The Navajo Nation: A Photography Guide

The famed Mittens, calling card of Monument Valley Tribal Park, Utah and Arizona. © Jerry Ginsberg
The Famed Mittens, Calling Card of Monument Valley Tribal Park © Jerry Ginsberg

Story and photos by Jerry Ginsberg

These days, whenever I think of the innumerable terrific photo destinations throughout our county, especially the great Southwest, my reaction has become, “Wait until next year.” With travel planning now stuck in limbo waiting out the coronavirus, it doesn’t hurt to catalog some of the places that await us when we are once again free to roam around in search of great places and great images. High on that list are the lands of the Diné Bikéyah or Navajo Nation.

At over 27,000 square miles in Arizona, New Mexico, and Utah, this sprawling tract is home to about 180,000 Native Americans. Tragically, they have been hit very hard by the coronavirus. As a result, the reservation has been locked down and prohibiting visitors for some time with an end not yet in sight.

Looking forward to brighter days, let’s take stock of some of the region’s visual highlights.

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Nightline: Overwhelmed by “Insta-crowds”

NANPA member and regular blog contributor Jerry Ginsberg was a a consultant to and interviewed on ABC’s Nightline program last night (July 29th) in a feature that examined the balance between access and protection at precious natural places, like the Wave, Zion, Horseshoe Bend and other unique, but fragile, locations.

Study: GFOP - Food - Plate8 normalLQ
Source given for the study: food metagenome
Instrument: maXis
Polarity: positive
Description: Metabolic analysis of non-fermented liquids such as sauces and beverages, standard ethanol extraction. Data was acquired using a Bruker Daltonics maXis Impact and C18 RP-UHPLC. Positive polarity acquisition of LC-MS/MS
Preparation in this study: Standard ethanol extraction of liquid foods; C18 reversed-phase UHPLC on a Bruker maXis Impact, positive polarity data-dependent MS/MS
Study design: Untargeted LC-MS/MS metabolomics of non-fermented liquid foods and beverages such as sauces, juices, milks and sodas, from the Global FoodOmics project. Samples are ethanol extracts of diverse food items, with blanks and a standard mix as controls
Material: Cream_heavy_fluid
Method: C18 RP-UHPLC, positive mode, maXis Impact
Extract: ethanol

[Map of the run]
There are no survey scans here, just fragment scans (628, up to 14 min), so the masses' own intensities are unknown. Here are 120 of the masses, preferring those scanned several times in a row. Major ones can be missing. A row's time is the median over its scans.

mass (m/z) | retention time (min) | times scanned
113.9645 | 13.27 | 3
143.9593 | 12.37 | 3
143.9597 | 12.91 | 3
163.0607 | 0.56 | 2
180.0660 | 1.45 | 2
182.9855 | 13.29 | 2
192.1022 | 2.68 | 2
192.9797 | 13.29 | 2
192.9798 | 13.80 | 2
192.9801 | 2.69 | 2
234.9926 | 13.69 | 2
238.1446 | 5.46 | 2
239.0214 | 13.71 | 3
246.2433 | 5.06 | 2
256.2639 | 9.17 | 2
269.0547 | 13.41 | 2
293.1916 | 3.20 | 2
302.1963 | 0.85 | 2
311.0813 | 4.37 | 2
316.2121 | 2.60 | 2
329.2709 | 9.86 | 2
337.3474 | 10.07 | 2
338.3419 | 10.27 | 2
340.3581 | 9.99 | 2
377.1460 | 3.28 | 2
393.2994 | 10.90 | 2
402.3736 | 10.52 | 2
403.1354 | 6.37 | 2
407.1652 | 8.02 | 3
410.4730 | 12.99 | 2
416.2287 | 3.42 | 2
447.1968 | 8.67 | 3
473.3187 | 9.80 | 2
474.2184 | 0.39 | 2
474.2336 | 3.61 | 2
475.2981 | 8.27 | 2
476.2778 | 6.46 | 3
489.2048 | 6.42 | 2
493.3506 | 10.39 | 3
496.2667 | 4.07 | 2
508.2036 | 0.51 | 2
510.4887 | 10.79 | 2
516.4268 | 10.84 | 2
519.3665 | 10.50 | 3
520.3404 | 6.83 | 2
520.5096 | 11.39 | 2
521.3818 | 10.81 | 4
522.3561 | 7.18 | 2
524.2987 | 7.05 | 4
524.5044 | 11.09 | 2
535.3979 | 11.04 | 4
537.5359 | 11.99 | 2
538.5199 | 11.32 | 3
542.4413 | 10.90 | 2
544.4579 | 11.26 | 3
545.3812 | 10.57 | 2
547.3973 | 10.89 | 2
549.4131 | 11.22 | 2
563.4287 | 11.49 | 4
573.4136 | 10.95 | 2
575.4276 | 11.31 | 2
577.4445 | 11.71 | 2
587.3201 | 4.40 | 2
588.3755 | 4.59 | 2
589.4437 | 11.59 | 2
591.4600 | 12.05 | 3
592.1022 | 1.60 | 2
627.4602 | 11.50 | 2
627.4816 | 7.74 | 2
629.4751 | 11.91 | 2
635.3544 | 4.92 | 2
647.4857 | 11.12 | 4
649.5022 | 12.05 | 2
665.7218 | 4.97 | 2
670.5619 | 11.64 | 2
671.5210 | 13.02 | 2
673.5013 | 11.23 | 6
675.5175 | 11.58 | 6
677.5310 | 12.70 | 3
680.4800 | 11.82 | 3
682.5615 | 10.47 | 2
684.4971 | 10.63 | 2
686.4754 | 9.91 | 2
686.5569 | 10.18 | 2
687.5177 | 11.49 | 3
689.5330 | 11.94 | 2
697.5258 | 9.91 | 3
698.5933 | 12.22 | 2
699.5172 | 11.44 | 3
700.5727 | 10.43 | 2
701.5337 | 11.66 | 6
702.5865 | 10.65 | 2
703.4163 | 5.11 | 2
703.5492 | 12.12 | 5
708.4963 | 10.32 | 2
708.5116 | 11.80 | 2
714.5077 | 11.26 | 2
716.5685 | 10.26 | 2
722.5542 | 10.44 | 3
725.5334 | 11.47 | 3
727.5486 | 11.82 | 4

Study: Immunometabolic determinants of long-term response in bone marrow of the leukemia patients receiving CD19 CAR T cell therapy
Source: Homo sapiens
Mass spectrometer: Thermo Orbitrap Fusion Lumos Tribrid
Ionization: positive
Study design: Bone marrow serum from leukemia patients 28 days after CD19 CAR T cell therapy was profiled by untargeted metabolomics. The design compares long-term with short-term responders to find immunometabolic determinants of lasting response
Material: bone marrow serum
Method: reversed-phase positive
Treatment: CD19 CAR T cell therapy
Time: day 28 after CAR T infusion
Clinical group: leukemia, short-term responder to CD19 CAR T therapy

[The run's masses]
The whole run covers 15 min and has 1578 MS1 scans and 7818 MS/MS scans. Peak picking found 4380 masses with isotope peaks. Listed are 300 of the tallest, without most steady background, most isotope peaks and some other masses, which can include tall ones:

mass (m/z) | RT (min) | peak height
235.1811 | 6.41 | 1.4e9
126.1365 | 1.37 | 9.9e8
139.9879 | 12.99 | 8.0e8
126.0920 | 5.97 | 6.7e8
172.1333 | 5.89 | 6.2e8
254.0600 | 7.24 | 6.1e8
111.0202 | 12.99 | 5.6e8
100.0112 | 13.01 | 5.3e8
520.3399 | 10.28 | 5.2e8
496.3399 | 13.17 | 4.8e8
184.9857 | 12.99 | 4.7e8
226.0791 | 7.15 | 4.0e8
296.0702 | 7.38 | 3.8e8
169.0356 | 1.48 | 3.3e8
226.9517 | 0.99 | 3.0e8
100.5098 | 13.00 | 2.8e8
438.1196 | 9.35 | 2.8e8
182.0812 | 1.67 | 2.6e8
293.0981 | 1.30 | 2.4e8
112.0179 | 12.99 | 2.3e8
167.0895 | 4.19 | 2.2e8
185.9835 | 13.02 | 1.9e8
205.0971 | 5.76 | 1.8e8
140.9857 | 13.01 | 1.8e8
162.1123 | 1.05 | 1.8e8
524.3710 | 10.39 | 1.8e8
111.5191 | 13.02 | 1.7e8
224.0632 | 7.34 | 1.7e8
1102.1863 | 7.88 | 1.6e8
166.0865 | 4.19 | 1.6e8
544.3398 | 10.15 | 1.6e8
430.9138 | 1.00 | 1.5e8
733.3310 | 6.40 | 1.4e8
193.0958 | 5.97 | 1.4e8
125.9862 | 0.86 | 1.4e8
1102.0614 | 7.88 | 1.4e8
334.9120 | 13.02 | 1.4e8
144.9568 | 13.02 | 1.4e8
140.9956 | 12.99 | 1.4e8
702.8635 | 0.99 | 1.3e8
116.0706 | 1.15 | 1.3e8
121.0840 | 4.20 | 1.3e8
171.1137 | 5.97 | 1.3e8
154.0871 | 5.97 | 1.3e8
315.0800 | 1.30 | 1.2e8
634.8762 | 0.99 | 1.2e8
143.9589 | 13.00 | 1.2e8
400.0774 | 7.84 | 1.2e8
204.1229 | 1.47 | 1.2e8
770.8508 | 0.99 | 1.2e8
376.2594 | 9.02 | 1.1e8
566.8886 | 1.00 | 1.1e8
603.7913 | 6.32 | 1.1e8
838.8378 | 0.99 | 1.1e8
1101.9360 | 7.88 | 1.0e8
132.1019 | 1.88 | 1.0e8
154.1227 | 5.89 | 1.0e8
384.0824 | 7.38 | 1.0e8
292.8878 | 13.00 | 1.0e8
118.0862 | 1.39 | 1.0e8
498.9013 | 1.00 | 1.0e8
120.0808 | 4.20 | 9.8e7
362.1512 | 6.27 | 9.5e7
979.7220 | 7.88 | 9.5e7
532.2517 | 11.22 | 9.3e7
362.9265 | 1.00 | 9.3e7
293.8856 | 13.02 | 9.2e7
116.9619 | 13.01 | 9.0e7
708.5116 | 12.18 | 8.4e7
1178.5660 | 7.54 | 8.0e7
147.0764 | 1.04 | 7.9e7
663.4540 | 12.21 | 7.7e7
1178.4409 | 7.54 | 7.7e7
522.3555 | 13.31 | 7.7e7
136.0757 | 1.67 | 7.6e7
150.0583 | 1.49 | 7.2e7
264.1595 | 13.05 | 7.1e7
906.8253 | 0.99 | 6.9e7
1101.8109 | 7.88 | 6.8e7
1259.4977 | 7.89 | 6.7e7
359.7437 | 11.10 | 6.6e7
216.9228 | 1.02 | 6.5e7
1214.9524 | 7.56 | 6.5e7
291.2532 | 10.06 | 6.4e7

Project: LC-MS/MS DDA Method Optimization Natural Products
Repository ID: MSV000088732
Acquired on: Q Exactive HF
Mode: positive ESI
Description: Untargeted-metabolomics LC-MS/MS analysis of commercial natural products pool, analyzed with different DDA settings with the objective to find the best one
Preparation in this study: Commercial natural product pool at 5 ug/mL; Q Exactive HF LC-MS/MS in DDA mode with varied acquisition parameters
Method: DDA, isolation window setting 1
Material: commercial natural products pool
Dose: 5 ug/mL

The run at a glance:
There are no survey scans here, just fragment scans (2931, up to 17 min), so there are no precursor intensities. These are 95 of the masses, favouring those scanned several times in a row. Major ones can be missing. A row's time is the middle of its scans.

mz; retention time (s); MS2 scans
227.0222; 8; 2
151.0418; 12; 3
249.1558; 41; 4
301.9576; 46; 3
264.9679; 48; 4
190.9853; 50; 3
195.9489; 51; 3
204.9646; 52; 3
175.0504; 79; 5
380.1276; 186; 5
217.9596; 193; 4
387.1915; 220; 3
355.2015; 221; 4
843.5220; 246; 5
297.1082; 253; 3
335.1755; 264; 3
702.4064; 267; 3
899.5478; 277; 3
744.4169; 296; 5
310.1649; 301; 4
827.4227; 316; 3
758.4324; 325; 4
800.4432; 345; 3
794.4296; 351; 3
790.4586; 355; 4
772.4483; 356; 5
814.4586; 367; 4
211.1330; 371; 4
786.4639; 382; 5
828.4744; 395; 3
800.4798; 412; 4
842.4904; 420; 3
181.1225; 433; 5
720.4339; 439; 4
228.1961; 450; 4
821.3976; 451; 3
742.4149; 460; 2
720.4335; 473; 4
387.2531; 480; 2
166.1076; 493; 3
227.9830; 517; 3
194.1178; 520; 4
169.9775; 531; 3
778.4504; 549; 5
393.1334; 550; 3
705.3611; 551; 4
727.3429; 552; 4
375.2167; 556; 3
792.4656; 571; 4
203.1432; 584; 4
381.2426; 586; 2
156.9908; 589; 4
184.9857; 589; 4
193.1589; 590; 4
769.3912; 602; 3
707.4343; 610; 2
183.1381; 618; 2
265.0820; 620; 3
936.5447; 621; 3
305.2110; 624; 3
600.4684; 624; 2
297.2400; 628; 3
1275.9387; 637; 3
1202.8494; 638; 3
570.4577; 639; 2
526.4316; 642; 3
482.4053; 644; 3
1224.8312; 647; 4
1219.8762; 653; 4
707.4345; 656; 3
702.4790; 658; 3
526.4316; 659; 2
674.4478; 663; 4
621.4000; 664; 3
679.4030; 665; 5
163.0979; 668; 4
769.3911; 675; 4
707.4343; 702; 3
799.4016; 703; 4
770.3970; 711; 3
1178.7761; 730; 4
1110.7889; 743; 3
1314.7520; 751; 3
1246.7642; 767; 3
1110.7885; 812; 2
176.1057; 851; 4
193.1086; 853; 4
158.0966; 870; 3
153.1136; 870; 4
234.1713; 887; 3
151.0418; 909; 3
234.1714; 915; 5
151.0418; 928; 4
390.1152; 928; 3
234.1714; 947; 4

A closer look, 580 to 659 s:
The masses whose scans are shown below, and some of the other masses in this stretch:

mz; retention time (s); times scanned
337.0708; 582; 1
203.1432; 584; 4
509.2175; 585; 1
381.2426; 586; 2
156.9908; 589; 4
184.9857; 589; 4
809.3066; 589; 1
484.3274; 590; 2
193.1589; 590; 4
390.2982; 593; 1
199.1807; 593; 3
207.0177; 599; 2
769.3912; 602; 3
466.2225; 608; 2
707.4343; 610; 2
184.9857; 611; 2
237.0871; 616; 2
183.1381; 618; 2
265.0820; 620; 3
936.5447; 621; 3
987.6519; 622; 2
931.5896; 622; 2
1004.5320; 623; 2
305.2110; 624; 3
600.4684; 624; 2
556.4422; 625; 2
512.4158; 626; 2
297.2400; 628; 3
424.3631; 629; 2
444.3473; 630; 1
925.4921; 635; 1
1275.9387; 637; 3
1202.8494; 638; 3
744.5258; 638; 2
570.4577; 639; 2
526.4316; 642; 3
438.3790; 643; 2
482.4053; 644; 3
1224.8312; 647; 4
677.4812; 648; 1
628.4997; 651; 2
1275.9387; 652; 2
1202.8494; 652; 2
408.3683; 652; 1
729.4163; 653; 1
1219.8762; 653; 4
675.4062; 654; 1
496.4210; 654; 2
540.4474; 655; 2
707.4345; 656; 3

NANPA member and regular blog contributor Jerry Ginsberg was a a consultant to and interviewed on ABC’s Nightline program last night (July 29th) in a feature that examined the balance between access and protection at precious natural places, like the Wave, Zion, Horseshoe Bend and other unique, but fragile, locations.

Story by Jerry Ginsberg

As some confirmed night owls and insomniacs reading this may have noticed, I recently appeared on ABC TV’s Nightline.

Aside from simply showcasing my good looks (Ha!!), the story made a serious and thoughtful point.

Social media, and especially Instagram, have contributed very significantly to over-crowding in our National Parks and other federal lands originally set aside for their ability to help us re-connect with Nature.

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